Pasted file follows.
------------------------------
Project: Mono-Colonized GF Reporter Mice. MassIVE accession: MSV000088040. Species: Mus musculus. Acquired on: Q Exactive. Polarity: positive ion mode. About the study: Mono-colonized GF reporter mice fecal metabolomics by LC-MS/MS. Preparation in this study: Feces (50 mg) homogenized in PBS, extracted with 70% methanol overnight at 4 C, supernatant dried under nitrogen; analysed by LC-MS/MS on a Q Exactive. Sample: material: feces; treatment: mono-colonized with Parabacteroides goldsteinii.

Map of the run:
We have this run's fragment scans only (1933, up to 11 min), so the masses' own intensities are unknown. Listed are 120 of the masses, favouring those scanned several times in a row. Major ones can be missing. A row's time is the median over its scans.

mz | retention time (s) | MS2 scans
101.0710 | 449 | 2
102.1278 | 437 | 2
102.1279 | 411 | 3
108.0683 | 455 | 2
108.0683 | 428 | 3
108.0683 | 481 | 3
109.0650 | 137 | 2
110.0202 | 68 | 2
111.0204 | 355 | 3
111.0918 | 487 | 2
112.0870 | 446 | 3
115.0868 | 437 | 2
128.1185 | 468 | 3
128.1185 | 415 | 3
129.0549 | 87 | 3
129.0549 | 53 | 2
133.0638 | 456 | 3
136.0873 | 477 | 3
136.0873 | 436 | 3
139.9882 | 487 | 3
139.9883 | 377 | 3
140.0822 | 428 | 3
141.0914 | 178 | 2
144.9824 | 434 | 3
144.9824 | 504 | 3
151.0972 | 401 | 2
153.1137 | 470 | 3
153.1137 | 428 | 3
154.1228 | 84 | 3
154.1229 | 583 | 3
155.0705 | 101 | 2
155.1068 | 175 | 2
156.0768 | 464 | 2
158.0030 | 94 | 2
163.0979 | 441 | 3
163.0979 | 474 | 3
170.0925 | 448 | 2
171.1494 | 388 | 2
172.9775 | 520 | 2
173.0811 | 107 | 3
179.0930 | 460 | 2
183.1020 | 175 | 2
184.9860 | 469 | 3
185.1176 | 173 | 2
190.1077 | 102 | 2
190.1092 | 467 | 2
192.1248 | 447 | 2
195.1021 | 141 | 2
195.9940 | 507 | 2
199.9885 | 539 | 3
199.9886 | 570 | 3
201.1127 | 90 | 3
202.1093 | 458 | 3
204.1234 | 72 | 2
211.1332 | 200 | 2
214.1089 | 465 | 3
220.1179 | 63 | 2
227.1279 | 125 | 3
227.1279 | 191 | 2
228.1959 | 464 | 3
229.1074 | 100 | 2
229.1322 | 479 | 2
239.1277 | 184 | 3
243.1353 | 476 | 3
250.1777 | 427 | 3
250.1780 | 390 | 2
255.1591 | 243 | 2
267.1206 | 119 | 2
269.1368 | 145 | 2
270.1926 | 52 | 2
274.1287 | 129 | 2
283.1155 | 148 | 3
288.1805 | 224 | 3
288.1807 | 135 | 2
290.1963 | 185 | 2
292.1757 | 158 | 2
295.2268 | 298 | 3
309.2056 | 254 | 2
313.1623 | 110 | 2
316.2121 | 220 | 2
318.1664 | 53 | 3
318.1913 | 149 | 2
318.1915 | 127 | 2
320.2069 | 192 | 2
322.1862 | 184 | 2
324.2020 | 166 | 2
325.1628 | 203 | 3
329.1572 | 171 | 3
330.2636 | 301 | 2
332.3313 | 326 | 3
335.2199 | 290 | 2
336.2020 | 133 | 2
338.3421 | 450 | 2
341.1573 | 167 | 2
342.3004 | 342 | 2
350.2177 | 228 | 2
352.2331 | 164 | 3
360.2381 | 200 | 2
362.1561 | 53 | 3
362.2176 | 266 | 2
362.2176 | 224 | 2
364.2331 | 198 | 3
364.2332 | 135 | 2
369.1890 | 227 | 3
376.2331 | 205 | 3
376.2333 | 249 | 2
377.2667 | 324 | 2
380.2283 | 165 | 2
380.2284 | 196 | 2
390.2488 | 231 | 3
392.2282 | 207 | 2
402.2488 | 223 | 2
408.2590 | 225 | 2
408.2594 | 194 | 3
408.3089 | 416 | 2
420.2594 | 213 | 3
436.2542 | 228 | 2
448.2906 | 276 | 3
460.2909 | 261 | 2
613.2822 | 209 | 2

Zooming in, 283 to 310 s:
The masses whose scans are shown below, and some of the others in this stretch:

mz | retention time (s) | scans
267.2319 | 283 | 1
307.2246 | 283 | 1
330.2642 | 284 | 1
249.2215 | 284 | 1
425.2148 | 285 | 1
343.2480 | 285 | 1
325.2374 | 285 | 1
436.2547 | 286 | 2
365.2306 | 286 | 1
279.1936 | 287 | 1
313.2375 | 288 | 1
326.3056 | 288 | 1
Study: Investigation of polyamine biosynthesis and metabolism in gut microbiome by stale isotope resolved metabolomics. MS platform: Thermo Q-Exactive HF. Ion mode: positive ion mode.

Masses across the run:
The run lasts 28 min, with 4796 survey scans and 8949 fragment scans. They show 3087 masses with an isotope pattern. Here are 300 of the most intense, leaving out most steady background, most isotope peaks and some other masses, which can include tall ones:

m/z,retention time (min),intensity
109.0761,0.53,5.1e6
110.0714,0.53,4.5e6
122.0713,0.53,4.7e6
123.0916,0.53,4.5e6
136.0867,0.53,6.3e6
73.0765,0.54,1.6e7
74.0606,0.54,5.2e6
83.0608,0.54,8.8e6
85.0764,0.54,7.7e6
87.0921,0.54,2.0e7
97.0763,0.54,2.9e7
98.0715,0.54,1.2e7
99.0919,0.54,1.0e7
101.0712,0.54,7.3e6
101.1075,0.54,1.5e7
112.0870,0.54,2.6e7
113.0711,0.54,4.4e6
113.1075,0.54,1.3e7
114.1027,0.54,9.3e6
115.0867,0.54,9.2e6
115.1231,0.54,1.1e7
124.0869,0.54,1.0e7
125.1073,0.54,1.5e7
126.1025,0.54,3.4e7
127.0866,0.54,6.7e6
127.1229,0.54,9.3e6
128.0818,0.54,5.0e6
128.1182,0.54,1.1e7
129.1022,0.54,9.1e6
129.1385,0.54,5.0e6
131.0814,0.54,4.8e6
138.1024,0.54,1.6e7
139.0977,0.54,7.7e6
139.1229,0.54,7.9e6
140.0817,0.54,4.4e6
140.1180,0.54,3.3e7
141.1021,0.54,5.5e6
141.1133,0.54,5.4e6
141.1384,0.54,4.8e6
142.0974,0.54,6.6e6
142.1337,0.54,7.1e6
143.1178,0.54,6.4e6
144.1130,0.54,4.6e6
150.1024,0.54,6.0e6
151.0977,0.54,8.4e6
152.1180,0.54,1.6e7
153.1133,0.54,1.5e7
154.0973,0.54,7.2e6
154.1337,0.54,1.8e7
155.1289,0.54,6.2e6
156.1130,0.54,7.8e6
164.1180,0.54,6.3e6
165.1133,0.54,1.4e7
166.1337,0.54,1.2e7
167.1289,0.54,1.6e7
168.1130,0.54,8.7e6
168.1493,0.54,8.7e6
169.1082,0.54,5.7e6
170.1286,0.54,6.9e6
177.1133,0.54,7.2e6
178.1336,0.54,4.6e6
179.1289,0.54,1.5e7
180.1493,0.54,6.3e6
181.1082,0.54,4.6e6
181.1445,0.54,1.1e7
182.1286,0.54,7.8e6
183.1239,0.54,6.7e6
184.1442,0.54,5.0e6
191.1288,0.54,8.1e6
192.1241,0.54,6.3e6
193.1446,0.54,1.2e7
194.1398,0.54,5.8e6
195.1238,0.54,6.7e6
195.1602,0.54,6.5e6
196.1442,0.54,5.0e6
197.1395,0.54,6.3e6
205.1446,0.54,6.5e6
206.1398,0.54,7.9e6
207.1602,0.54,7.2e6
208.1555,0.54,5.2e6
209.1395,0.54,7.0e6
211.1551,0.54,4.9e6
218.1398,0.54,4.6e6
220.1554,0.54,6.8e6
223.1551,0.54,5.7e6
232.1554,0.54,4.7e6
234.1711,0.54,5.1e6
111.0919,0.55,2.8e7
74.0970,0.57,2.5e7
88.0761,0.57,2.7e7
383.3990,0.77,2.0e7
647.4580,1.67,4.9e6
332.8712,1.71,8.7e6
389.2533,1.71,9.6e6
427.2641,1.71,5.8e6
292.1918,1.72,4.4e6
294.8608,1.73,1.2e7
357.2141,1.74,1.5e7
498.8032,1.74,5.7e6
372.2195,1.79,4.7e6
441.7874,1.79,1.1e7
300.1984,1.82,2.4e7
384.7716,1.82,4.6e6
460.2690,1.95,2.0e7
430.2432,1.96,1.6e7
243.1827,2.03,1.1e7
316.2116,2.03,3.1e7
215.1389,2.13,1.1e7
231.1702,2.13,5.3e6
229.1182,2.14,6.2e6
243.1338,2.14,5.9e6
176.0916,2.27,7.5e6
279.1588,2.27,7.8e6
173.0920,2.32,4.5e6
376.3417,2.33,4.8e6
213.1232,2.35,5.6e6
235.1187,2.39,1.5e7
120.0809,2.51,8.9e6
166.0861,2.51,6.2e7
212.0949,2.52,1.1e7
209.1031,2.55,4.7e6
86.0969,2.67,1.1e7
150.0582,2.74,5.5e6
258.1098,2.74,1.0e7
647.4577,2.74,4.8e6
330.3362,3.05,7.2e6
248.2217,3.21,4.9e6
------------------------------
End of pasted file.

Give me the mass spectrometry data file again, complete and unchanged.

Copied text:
Project: Mono-Colonized GF Reporter Mice. MassIVE accession: MSV000088040. Species: Mus musculus. Acquired on: Q Exactive. Polarity: positive ion mode. About the study: Mono-colonized GF reporter mice fecal metabolomics by LC-MS/MS. Preparation in this study: Feces (50 mg) homogenized in PBS, extracted with 70% methanol overnight at 4 C, supernatant dried under nitrogen; analysed by LC-MS/MS on a Q Exactive. Sample: material: feces; treatment: mono-colonized with Parabacteroides goldsteinii.

Map of the run:
We have this run's fragment scans only (1933, up to 11 min), so the masses' own intensities are unknown. Listed are 120 of the masses, favouring those scanned several times in a row. Major ones can be missing. A row's time is the median over its scans.

mz | retention time (s) | MS2 scans
101.0710 | 449 | 2
102.1278 | 437 | 2
102.1279 | 411 | 3
108.0683 | 455 | 2
108.0683 | 428 | 3
108.0683 | 481 | 3
109.0650 | 137 | 2
110.0202 | 68 | 2
111.0204 | 355 | 3
111.0918 | 487 | 2
112.0870 | 446 | 3
115.0868 | 437 | 2
128.1185 | 468 | 3
128.1185 | 415 | 3
129.0549 | 87 | 3
129.0549 | 53 | 2
133.0638 | 456 | 3
136.0873 | 477 | 3
136.0873 | 436 | 3
139.9882 | 487 | 3
139.9883 | 377 | 3
140.0822 | 428 | 3
141.0914 | 178 | 2
144.9824 | 434 | 3
144.9824 | 504 | 3
151.0972 | 401 | 2
153.1137 | 470 | 3
153.1137 | 428 | 3
154.1228 | 84 | 3
154.1229 | 583 | 3
155.0705 | 101 | 2
155.1068 | 175 | 2
156.0768 | 464 | 2
158.0030 | 94 | 2
163.0979 | 441 | 3
163.0979 | 474 | 3
170.0925 | 448 | 2
171.1494 | 388 | 2
172.9775 | 520 | 2
173.0811 | 107 | 3
179.0930 | 460 | 2
183.1020 | 175 | 2
184.9860 | 469 | 3
185.1176 | 173 | 2
190.1077 | 102 | 2
190.1092 | 467 | 2
192.1248 | 447 | 2
195.1021 | 141 | 2
195.9940 | 507 | 2
199.9885 | 539 | 3
199.9886 | 570 | 3
201.1127 | 90 | 3
202.1093 | 458 | 3
204.1234 | 72 | 2
211.1332 | 200 | 2
214.1089 | 465 | 3
220.1179 | 63 | 2
227.1279 | 125 | 3
227.1279 | 191 | 2
228.1959 | 464 | 3
229.1074 | 100 | 2
229.1322 | 479 | 2
239.1277 | 184 | 3
243.1353 | 476 | 3
250.1777 | 427 | 3
250.1780 | 390 | 2
255.1591 | 243 | 2
267.1206 | 119 | 2
269.1368 | 145 | 2
270.1926 | 52 | 2
274.1287 | 129 | 2
283.1155 | 148 | 3
288.1805 | 224 | 3
288.1807 | 135 | 2
290.1963 | 185 | 2
292.1757 | 158 | 2
295.2268 | 298 | 3
309.2056 | 254 | 2
313.1623 | 110 | 2
316.2121 | 220 | 2
318.1664 | 53 | 3
318.1913 | 149 | 2
318.1915 | 127 | 2
320.2069 | 192 | 2
322.1862 | 184 | 2
324.2020 | 166 | 2
325.1628 | 203 | 3
329.1572 | 171 | 3
330.2636 | 301 | 2
332.3313 | 326 | 3
335.2199 | 290 | 2
336.2020 | 133 | 2
338.3421 | 450 | 2
341.1573 | 167 | 2
342.3004 | 342 | 2
350.2177 | 228 | 2
352.2331 | 164 | 3
360.2381 | 200 | 2
362.1561 | 53 | 3
362.2176 | 266 | 2
362.2176 | 224 | 2
364.2331 | 198 | 3
364.2332 | 135 | 2
369.1890 | 227 | 3
376.2331 | 205 | 3
376.2333 | 249 | 2
377.2667 | 324 | 2
380.2283 | 165 | 2
380.2284 | 196 | 2
390.2488 | 231 | 3
392.2282 | 207 | 2
402.2488 | 223 | 2
408.2590 | 225 | 2
408.2594 | 194 | 3
408.3089 | 416 | 2
420.2594 | 213 | 3
436.2542 | 228 | 2
448.2906 | 276 | 3
460.2909 | 261 | 2
613.2822 | 209 | 2

Zooming in, 283 to 310 s:
The masses whose scans are shown below, and some of the others in this stretch:

mz | retention time (s) | scans
267.2319 | 283 | 1
307.2246 | 283 | 1
330.2642 | 284 | 1
249.2215 | 284 | 1
425.2148 | 285 | 1
343.2480 | 285 | 1
325.2374 | 285 | 1
436.2547 | 286 | 2
365.2306 | 286 | 1
279.1936 | 287 | 1
313.2375 | 288 | 1
326.3056 | 288 | 1
Study: Investigation of polyamine biosynthesis and metabolism in gut microbiome by stale isotope resolved metabolomics. MS platform: Thermo Q-Exactive HF. Ion mode: positive ion mode.

Masses across the run:
The run lasts 28 min, with 4796 survey scans and 8949 fragment scans. They show 3087 masses with an isotope pattern. Here are 300 of the most intense, leaving out most steady background, most isotope peaks and some other masses, which can include tall ones:

m/z,retention time (min),intensity
109.0761,0.53,5.1e6
110.0714,0.53,4.5e6
122.0713,0.53,4.7e6
123.0916,0.53,4.5e6
136.0867,0.53,6.3e6
73.0765,0.54,1.6e7
74.0606,0.54,5.2e6
83.0608,0.54,8.8e6
85.0764,0.54,7.7e6
87.0921,0.54,2.0e7
97.0763,0.54,2.9e7
98.0715,0.54,1.2e7
99.0919,0.54,1.0e7
101.0712,0.54,7.3e6
101.1075,0.54,1.5e7
112.0870,0.54,2.6e7
113.0711,0.54,4.4e6
113.1075,0.54,1.3e7
114.1027,0.54,9.3e6
115.0867,0.54,9.2e6
115.1231,0.54,1.1e7
124.0869,0.54,1.0e7
125.1073,0.54,1.5e7
126.1025,0.54,3.4e7
127.0866,0.54,6.7e6
127.1229,0.54,9.3e6
128.0818,0.54,5.0e6
128.1182,0.54,1.1e7
129.1022,0.54,9.1e6
129.1385,0.54,5.0e6
131.0814,0.54,4.8e6
138.1024,0.54,1.6e7
139.0977,0.54,7.7e6
139.1229,0.54,7.9e6
140.0817,0.54,4.4e6
140.1180,0.54,3.3e7
141.1021,0.54,5.5e6
141.1133,0.54,5.4e6
141.1384,0.54,4.8e6
142.0974,0.54,6.6e6
142.1337,0.54,7.1e6
143.1178,0.54,6.4e6
144.1130,0.54,4.6e6
150.1024,0.54,6.0e6
151.0977,0.54,8.4e6
152.1180,0.54,1.6e7
153.1133,0.54,1.5e7
154.0973,0.54,7.2e6
154.1337,0.54,1.8e7
155.1289,0.54,6.2e6
156.1130,0.54,7.8e6
164.1180,0.54,6.3e6
165.1133,0.54,1.4e7
166.1337,0.54,1.2e7
167.1289,0.54,1.6e7
168.1130,0.54,8.7e6
168.1493,0.54,8.7e6
169.1082,0.54,5.7e6
170.1286,0.54,6.9e6
177.1133,0.54,7.2e6
178.1336,0.54,4.6e6
179.1289,0.54,1.5e7
180.1493,0.54,6.3e6
181.1082,0.54,4.6e6
181.1445,0.54,1.1e7
182.1286,0.54,7.8e6
183.1239,0.54,6.7e6
184.1442,0.54,5.0e6
191.1288,0.54,8.1e6
192.1241,0.54,6.3e6
193.1446,0.54,1.2e7
194.1398,0.54,5.8e6
195.1238,0.54,6.7e6
195.1602,0.54,6.5e6
196.1442,0.54,5.0e6
197.1395,0.54,6.3e6
205.1446,0.54,6.5e6
206.1398,0.54,7.9e6
207.1602,0.54,7.2e6
208.1555,0.54,5.2e6
209.1395,0.54,7.0e6
211.1551,0.54,4.9e6
218.1398,0.54,4.6e6
220.1554,0.54,6.8e6
223.1551,0.54,5.7e6
232.1554,0.54,4.7e6
234.1711,0.54,5.1e6
111.0919,0.55,2.8e7
74.0970,0.57,2.5e7
88.0761,0.57,2.7e7
383.3990,0.77,2.0e7
647.4580,1.67,4.9e6
332.8712,1.71,8.7e6
389.2533,1.71,9.6e6
427.2641,1.71,5.8e6
292.1918,1.72,4.4e6
294.8608,1.73,1.2e7
357.2141,1.74,1.5e7
498.8032,1.74,5.7e6
372.2195,1.79,4.7e6
441.7874,1.79,1.1e7
300.1984,1.82,2.4e7
384.7716,1.82,4.6e6
460.2690,1.95,2.0e7
430.2432,1.96,1.6e7
243.1827,2.03,1.1e7
316.2116,2.03,3.1e7
215.1389,2.13,1.1e7
231.1702,2.13,5.3e6
229.1182,2.14,6.2e6
243.1338,2.14,5.9e6
176.0916,2.27,7.5e6
279.1588,2.27,7.8e6
173.0920,2.32,4.5e6
376.3417,2.33,4.8e6
213.1232,2.35,5.6e6
235.1187,2.39,1.5e7
120.0809,2.51,8.9e6
166.0861,2.51,6.2e7
212.0949,2.52,1.1e7
209.1031,2.55,4.7e6
86.0969,2.67,1.1e7
150.0582,2.74,5.5e6
258.1098,2.74,1.0e7
647.4577,2.74,4.8e6
330.3362,3.05,7.2e6
248.2217,3.21,4.9e6